Wednesday, May 14, 2014

And Then There Were Four

I was late, yet again.

But I have good reasons for it. As of last week, I'm done with the semester!

But I have even better reasons.

Last week, my beautiful and insightful girlfriend became my beautiful and insightful fiance!

Few things have made me as happy as my love saying "yes" to the big question. That was Thursday.

On Friday, I helped her set up a display of her artwork for the senior show at her collage.

On Saturday, she got her Bachelor's degree in Graphic Design.

On Sunday, we went to church and visited with the family. Then we stayed up late playing Nintendo games.

On Monday, we did whatever we could think of.

On Tuesday, we went to the Tennessee Aquarium in Chattanooga.

And today, Wednesday, we went to an antique store in Franklin, TN called Carpe Diem.

And I came home with another typewriter.

My new addition: a Tower President portable 

Yes, I'm a hopeless case. Truth is, Carpe Diem had a pretty good selection of machines, far more than most antique stores I've seen. The shop next door only had one, an electric. 

This little puppy is called the Tower President. It's a portable, and as you can see, is in pretty good shape minus the spots (I was seriously considering nicknaming it "Spots" if those stains wouldn't come out, but they did). 

It was a hard choice! I was debating between this machine and a Royal Quiet Deluxe. In the end, I was intrigued by this brand I'd never heard of, and my curiosity won out.

Here's what it looks like now after a thorough Windex bath:

Spot-be-gone! Still needs a little paint in some areas. The white-out stains on the rollers were a pain, but finally yielded with enough scrubbing. 

I've only put a few minutes of research into this, and it was more confusing that my Underwood Touchmaster Five. 

According to the internet, here's what happened.

Back in the day, Sears Roebuck started buying machines in bulk direct from the manufacturer and rebranding them. A number of Underwoods, Olivettis, and even Royals were simply repackaged and sold at dirt cheap prices. 

Serial number, beneath the ribbon cover. Standard location for many Smith Corona portables.

Any doubt who this was made for? Oddly enough, the phrase "Model Number" has nothing to do with identifying it beyond an affiliation with Sears.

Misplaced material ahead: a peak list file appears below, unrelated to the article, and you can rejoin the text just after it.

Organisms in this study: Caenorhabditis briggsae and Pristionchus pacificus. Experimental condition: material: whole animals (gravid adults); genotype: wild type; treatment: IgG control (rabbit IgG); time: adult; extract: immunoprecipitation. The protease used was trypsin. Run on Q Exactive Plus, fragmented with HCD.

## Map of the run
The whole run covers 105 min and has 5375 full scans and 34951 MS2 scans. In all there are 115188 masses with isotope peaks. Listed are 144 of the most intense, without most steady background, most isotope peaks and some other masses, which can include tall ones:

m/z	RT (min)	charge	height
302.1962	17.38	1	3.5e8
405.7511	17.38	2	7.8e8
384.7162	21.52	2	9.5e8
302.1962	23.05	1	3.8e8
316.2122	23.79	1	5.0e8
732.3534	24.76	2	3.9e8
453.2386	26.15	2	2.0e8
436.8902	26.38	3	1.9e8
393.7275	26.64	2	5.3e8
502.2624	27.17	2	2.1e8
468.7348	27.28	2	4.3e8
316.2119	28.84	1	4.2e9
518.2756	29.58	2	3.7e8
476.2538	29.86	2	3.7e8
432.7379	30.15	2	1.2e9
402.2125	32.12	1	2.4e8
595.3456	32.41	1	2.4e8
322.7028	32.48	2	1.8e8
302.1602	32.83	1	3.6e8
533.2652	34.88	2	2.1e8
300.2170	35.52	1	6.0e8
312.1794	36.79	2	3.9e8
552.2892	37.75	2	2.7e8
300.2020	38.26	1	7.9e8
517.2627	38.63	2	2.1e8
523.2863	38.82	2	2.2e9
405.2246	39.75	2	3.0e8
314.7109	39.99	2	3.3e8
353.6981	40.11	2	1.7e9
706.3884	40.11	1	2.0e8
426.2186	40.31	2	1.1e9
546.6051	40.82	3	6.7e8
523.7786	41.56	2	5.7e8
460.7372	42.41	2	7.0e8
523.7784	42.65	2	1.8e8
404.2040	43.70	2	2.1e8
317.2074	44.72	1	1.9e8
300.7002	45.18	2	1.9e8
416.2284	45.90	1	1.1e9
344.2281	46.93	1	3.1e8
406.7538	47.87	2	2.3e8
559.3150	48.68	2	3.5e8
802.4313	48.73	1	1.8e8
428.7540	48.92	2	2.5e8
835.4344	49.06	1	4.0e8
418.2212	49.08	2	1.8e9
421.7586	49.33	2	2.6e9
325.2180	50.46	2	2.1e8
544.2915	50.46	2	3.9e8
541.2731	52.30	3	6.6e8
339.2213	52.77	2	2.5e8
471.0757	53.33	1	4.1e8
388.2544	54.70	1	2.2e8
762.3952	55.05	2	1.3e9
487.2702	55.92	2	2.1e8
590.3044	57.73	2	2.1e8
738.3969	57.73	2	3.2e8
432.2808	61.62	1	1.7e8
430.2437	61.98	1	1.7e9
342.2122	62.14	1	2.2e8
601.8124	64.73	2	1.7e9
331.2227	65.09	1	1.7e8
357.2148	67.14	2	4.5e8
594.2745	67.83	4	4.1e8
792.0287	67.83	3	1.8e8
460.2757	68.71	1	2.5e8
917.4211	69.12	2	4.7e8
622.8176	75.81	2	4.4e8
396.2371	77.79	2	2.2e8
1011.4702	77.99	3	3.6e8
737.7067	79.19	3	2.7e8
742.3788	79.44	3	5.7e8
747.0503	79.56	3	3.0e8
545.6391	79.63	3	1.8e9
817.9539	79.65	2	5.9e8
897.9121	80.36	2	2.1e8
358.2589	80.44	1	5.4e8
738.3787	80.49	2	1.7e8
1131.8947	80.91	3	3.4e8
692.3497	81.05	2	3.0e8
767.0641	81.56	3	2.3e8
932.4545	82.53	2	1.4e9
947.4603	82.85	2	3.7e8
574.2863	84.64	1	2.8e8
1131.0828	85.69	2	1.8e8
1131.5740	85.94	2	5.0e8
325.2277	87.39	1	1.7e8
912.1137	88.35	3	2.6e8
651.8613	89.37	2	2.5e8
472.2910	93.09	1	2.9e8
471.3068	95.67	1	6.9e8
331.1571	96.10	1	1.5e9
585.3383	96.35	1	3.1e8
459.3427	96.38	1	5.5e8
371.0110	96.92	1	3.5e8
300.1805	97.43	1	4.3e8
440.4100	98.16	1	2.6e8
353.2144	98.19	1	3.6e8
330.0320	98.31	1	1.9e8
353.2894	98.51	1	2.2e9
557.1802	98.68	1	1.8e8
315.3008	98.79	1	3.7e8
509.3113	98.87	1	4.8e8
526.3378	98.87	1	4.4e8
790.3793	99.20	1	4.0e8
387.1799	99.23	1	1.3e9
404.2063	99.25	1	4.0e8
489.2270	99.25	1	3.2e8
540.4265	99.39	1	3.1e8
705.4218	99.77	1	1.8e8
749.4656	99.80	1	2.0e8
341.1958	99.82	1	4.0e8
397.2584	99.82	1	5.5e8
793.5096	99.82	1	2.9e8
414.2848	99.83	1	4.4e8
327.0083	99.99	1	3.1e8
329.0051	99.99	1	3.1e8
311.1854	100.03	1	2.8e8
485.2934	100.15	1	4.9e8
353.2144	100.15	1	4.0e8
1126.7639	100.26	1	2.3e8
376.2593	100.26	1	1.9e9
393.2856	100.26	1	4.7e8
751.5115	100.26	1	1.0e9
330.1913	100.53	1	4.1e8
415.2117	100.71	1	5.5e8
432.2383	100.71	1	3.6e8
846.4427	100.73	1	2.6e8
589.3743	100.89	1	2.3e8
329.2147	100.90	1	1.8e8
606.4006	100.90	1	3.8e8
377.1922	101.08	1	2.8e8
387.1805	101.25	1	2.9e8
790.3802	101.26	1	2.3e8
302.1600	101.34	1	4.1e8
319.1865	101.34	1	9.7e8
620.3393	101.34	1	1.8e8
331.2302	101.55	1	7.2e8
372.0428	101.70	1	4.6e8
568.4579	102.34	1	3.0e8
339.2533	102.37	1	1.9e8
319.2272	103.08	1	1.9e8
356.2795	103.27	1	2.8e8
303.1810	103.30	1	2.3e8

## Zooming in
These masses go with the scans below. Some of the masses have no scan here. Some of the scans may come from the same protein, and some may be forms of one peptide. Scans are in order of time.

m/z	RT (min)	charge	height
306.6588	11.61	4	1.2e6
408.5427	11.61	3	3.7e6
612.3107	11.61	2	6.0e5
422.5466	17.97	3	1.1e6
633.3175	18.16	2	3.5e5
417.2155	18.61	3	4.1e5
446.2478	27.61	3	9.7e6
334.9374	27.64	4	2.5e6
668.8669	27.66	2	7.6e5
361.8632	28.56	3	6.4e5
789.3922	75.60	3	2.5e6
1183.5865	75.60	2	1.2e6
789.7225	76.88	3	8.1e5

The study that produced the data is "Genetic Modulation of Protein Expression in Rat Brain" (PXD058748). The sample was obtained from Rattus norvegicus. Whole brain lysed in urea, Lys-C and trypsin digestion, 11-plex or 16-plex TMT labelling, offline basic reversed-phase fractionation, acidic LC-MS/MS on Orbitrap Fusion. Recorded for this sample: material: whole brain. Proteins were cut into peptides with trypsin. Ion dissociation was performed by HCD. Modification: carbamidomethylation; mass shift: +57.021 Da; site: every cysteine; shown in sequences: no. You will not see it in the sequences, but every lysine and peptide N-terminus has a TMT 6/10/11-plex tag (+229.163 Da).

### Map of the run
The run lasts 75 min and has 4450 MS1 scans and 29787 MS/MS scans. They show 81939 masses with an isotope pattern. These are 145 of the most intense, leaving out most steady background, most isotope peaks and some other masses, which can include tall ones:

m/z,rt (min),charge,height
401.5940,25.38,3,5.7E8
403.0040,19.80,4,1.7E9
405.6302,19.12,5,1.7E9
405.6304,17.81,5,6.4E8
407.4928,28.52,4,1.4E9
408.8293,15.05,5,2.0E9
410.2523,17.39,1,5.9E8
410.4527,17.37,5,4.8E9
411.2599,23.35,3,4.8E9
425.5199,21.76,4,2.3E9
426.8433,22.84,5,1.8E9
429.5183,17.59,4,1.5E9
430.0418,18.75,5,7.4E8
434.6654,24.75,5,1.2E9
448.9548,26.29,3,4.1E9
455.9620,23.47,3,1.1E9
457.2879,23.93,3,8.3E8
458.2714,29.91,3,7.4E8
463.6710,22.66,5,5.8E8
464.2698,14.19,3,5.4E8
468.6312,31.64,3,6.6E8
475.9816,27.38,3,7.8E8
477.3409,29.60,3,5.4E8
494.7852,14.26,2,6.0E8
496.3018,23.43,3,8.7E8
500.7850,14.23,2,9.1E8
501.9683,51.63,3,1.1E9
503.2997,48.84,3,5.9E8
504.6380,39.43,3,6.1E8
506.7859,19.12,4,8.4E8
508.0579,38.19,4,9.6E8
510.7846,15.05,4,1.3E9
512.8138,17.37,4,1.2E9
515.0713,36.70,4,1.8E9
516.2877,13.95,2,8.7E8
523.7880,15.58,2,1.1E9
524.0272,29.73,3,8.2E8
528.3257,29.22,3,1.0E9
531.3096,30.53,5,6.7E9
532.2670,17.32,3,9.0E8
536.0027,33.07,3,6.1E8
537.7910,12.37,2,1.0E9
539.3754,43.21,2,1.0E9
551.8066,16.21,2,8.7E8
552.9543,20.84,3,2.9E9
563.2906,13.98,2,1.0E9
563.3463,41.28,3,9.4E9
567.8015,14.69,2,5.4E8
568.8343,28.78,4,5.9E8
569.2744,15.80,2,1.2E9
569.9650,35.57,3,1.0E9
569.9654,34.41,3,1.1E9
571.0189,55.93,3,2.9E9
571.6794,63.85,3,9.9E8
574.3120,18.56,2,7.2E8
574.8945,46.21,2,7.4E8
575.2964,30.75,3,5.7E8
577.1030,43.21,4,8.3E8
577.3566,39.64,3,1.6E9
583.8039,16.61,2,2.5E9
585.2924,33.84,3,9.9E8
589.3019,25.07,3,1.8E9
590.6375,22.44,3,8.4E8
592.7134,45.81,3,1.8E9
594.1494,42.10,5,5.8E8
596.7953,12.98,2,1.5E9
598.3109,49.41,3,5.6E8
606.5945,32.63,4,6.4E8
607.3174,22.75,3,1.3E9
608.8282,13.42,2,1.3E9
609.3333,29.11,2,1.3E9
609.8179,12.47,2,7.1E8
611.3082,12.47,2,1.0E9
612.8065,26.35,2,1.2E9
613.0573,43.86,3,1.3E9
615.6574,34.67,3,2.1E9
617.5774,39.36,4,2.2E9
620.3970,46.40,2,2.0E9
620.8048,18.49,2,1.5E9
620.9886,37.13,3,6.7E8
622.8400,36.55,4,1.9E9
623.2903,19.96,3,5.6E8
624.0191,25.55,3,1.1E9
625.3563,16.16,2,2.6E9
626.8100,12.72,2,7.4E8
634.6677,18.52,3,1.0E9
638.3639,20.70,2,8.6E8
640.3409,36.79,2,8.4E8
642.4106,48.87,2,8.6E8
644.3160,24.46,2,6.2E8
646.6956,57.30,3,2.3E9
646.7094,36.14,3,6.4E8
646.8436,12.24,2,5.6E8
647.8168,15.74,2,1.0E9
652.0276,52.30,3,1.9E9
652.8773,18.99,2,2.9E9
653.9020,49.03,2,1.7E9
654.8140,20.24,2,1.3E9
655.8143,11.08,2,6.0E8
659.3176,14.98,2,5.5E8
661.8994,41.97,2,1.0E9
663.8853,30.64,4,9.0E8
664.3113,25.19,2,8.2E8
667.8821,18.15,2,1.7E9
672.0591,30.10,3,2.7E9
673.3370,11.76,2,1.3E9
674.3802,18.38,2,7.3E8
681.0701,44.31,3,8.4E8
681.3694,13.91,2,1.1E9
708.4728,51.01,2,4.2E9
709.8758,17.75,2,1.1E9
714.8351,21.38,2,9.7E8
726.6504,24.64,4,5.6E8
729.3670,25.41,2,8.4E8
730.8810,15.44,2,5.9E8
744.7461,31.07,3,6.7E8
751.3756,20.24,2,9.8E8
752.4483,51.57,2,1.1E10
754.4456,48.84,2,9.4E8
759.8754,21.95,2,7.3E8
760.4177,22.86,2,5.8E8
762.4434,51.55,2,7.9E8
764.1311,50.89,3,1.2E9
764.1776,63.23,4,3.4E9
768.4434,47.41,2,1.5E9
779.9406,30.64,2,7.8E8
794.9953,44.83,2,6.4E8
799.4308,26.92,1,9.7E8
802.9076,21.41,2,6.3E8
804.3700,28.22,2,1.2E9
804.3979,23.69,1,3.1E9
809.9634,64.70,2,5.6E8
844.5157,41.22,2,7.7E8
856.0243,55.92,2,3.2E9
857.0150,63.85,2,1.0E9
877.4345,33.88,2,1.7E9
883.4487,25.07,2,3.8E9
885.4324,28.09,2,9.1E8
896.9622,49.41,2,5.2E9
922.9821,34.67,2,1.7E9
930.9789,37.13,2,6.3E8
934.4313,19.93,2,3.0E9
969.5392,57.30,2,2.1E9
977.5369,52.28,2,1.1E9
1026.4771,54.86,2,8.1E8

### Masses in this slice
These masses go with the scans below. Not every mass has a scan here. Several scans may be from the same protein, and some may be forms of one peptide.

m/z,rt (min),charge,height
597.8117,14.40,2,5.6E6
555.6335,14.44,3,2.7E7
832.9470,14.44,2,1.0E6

They did the same thing with Smith Corona, and that's how the Tower series came into being.

Finding out when this thing was made required an unorthodox method. Instead of looking for the list of Tower numbers, I was told to find the Smith Corona numbers. 

The serial number on this machine is 5TT565441X

According to the guide I found, this machine is basically a Smith Corona Super/Silent-Super, which means it could have been made at any time between 1953 and 1961. Another guide leads me to believe the exact date is 1957.

Portable typewriters accounted for over 50% of the market after WWII. Like modern smart phones, everybody was trying to add that one feature that would put them ahead of the rest. Some of them were really expensive. The President XII retailed for about $115 when it was first introduced, that's with $5 down and $6 every month (yes, people financed typewriters).

According to an issue of the Pittsburg Press from May 1959, the President could retail for as much as $89 new! 

I bought this one for $42, with tax. So, did I get my money's worth?

As always, shoppers, check before you buy! I've never been denied a piece of paper for this reason. The ribbon is in great shape and everything that should work, does. The font seems to be a 12 pnt Roman variant of some kind, but it could also be Courier. 

The only problem I discovered at the shop was a number of sticky keys. Fortunately, this is one of the easiest problems to fix. I took it home and began apply lots of Windex. After and hour or so, the only keys continuing to give me problems are the period and question mark. Not sure why. They're either very dirty or the type bars themselves are bent at such an angle to cause friction.

If it's gunk, Windex might be A) Not  powerful enough to dissolve it, or B) I'm not using enough. I don't think the bars are the cause of the problem. Most websites say that the cleaning process can take a few minutes or a few days, depending on a lot of factors.

While I was cleaning, I noticed that the 1 key didn't work at all. Thankfully, it was simply disconnected from the lever that pulls the slug forward. The bar was bent, and it took some maneuvering to get it back into position, but I fixed it and am quite proud of myself. This key also required some Windex to unstick.

One unique thing about this machine is the dealership label on the front.

North Carolina? You're a long way home from home!
This little plaque right here makes my new Tower even more special. According to the Tampa Bay Business Journal, Raleigh Typewriter Exchange was bought by Global Imaging Systems Inc. in February 2003. It was to function of Copy Service and Supply, also owned by Global ( 

I'll bet the phone number doesn't work, but I'm tempted to try...

The strangest thing about this machine? No carriage lock! Portables, heck, any typewriter can be seriously damaged if dropped. Carriage locks were introduced to insure that wouldn't happen as easily. It also makes it easier to center the carriage before putting the machine in its case. This President only has a carriage centering lever. No lock.

I'd say that I definitely got my money's worth. 

I've had a lot of fun being with my lovey-dove and relaxing. Very soon, however, I'll begin editing my latest book. I've already got a few agents in mind...when it's ready, of course.

Power to the pen!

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